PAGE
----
Ten "toxic" ingredients of modern life are making children harder to teach than 30 years ago, a leading educational consultant has warned.
Sue Palmer spent three years interviewing teachers and academics before identifying a damaging mix of technology, family breakdown and poor diet.
She says these factors explain worsening behaviour and an explosion in numbers of special needs pupils.
Ms Palmer believes parents could help address problems by having regular family meals and taking televisions out of children's bedrooms.
Her research follows the publication of a study of 10,000 pupils earlier this year, which revealed a fall in the number of 11-year-olds able to grasp basic maths and science concepts since 1976.
The number of children being diagnosed with attention deficit hyperactivity disorder (ADHD) has soared. One report last month said that NHS prescriptions for a drug to treat the condition had increased three-fold since 1999.
Ms Palmer, a TES contributor and writer on literacy and behaviour, said:
"Children are easier to distract and more impulsive than a few decades ago.
This causes problems with discipline. It is a significant factor in the problems we have teaching reading and the explosion in special needs."
Her research identified 10 causes of the behaviour shift: access to modern technology, a lack of outdoor play, poor sleep patterns, lack of communication with adults, the testing culture in schools, pressure from advertisers, changes in family structure, poor advice to parents contributing to worsening manners, sleep deprivation and diet.
Her findings, due to be presented at the Education Show in Birmingham yesterday, will be published in Toxic Childhood in May.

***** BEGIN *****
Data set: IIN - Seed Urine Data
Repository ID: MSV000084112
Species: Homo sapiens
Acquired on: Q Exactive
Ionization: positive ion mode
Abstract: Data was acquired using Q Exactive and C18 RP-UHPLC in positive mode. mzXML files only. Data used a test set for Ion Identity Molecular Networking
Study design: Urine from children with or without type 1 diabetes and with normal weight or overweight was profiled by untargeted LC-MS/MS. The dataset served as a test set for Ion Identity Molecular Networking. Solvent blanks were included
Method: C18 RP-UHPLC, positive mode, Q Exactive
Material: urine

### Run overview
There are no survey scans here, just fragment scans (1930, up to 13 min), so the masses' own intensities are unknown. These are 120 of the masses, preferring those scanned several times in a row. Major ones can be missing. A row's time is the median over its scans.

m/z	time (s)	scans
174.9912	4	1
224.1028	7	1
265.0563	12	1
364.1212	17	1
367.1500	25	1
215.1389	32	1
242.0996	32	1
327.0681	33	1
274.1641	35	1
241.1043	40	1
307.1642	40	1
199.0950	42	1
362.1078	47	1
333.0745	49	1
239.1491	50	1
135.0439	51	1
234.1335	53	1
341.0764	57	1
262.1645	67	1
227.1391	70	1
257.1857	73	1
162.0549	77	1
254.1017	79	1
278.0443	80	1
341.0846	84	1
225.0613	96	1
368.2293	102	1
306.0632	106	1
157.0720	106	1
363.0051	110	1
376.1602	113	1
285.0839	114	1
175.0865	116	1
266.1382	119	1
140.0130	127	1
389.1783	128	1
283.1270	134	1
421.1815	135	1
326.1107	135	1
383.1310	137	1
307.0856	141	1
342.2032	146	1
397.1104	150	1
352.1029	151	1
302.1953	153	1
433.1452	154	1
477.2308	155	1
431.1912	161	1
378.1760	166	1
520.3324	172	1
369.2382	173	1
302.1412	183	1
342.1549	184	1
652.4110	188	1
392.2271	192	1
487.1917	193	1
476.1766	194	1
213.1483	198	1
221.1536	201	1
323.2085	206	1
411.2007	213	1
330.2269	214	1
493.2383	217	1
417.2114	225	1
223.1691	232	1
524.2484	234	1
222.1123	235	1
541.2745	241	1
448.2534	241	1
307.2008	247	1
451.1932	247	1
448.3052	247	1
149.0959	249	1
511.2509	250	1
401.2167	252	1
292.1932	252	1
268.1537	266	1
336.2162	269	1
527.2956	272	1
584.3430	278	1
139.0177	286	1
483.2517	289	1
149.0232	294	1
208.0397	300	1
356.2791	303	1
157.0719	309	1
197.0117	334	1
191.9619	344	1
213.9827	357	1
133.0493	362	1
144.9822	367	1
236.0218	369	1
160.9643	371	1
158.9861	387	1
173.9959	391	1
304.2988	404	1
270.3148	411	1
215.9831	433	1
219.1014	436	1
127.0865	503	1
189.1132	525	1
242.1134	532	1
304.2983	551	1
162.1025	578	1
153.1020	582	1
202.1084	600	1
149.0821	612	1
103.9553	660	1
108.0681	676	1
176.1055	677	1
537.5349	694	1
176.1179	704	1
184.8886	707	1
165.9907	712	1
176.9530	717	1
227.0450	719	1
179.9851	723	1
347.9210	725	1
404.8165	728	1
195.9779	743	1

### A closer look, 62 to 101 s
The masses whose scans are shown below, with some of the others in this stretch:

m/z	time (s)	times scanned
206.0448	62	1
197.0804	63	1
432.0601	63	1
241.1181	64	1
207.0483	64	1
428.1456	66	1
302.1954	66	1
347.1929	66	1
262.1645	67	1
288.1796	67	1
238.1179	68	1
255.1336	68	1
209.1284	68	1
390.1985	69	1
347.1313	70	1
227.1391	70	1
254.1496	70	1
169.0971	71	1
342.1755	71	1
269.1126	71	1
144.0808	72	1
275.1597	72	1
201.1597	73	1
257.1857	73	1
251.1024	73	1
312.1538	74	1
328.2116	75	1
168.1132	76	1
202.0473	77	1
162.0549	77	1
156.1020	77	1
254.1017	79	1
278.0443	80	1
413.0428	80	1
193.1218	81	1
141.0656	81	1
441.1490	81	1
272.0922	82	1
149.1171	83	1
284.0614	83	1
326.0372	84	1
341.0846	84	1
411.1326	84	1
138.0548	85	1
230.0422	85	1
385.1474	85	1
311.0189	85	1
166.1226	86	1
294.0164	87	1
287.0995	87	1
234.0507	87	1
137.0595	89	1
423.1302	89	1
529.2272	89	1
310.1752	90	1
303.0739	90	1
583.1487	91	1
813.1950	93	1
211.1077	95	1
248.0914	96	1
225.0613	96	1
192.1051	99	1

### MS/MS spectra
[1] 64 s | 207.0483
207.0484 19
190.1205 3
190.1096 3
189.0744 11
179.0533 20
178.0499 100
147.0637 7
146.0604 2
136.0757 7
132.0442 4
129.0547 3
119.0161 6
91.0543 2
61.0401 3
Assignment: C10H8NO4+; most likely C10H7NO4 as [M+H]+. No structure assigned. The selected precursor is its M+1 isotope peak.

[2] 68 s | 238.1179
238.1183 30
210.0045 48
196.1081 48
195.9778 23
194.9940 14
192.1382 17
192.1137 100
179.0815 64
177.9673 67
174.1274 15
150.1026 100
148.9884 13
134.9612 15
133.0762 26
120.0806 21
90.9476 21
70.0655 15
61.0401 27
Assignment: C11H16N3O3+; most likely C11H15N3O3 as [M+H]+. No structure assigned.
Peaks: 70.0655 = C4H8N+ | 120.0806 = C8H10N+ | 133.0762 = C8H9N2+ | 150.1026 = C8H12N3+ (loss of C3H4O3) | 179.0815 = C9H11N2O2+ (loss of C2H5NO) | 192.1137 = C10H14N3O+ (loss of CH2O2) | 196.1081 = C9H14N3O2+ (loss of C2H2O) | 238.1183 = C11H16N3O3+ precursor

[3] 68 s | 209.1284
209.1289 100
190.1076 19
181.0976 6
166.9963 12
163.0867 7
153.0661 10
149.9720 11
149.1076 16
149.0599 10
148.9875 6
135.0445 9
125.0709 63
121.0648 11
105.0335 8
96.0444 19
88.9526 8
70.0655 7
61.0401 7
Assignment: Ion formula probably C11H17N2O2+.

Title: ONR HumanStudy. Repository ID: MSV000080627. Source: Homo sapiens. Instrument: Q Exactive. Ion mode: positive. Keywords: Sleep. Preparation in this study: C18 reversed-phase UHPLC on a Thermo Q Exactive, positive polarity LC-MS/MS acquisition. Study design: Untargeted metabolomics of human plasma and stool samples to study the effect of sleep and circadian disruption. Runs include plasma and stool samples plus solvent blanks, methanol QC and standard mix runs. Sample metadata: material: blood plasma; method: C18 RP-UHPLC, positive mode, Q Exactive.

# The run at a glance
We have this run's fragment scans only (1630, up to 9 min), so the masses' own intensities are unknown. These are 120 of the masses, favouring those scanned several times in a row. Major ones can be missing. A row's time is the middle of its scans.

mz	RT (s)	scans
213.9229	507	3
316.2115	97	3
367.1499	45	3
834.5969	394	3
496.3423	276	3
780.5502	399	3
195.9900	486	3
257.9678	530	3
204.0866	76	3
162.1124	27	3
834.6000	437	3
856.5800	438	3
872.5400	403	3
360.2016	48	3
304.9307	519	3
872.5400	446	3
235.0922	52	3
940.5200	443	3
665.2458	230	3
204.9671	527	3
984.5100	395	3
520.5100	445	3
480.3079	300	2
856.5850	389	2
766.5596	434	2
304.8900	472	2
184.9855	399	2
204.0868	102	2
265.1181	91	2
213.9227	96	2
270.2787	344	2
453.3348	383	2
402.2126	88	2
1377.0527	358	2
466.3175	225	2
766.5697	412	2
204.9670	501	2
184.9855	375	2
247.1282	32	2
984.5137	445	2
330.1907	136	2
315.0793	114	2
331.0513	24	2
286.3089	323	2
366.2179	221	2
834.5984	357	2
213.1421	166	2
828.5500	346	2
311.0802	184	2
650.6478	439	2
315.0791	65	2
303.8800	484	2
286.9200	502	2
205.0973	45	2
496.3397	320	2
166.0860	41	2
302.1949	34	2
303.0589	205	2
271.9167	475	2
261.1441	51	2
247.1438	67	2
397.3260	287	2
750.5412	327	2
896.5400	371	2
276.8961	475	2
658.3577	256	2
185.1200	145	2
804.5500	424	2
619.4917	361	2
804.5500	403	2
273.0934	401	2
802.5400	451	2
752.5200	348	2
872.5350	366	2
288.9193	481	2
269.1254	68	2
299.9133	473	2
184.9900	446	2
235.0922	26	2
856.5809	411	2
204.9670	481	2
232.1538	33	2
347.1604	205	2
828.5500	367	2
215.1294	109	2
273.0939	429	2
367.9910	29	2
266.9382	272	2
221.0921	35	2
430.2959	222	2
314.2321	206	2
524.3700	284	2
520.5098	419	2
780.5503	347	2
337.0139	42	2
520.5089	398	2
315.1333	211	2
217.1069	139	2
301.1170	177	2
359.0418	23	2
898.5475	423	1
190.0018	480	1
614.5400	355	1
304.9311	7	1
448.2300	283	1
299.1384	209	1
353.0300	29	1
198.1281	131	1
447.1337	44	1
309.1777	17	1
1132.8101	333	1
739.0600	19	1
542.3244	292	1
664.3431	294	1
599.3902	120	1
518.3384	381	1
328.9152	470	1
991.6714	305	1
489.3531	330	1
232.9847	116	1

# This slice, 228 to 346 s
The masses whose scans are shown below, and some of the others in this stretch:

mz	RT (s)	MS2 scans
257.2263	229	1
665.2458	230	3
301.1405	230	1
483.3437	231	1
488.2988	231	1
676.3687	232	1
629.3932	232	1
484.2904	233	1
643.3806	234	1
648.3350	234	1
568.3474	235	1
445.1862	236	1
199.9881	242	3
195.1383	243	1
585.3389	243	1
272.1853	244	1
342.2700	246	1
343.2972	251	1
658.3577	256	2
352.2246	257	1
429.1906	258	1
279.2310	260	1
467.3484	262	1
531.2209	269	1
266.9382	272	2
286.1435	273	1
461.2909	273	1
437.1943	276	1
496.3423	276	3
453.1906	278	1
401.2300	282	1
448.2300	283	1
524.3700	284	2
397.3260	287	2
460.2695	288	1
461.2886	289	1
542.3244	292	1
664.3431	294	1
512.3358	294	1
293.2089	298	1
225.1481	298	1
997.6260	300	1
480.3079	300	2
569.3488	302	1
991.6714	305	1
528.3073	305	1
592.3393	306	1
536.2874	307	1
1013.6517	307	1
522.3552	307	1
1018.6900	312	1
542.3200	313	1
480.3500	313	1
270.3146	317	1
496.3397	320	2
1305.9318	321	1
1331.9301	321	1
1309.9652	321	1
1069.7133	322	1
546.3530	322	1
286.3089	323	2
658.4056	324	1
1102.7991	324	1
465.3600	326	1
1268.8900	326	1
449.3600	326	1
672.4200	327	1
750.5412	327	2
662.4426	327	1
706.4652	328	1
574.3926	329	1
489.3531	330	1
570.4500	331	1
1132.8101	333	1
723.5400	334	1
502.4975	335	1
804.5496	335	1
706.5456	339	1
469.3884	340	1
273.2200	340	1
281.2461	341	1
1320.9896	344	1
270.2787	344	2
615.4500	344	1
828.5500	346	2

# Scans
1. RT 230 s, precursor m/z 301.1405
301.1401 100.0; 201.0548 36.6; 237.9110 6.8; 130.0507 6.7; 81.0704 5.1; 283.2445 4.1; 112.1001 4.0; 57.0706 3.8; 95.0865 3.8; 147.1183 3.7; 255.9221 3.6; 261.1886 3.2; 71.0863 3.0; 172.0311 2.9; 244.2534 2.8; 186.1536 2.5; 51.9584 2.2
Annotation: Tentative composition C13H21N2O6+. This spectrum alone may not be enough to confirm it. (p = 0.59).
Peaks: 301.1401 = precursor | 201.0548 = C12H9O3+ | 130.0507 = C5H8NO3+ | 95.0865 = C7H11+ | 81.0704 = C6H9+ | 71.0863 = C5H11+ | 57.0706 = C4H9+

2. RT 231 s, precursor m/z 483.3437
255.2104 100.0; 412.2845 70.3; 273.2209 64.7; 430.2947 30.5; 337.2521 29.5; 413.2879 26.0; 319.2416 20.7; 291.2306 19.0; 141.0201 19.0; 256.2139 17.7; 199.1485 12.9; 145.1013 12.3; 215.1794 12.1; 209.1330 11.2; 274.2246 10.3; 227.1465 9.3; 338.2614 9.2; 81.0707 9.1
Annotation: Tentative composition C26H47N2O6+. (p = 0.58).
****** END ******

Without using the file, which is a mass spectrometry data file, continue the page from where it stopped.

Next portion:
However, Mick Brookes, general secretary of the National Association of Head Teachers, disputed that children were now harder to teach, based on his observations from 30 years teaching in primaries. He said: "Perhaps older children know their rights better and this may erode the authority of the teacher in some instances, but I don't see a specific trend. A few decades ago, badly behaved children were just badly behaved children. Now we can identify all manner of psychological conditions to explain their behaviour."
Last month The TES Scotland told how a researcher at Oxford university had estimated that up to a quarter of pupils had some form of learning impediment caused by the lack of vital nutrients in their food. Alex Richardson, who is at the forefront of research on putting omega-3 fatty acid back into children's diets, carried out a controlled study in the Durham area. In the study 117 under-achieving children with motor difficulties who were given fish oil supplements made "stunning"
improvements in reading and spelling. Most benefits were in attention span and better behaviour from pupils with ADHD.
Another study, released this week, cast doubt on the link between television and behaviour. Researchers at Texas Tech university tracked two groups of 2,500 children's viewing habits over two-years from the age of five, and found that their exposure to television had no bearing on their risk of contracting ADHD later. "It may be that exhausted parents of very active and inattentive children resort to using the television as a 'babysitter' more commonly than do parents of less active and more attentive children," it said.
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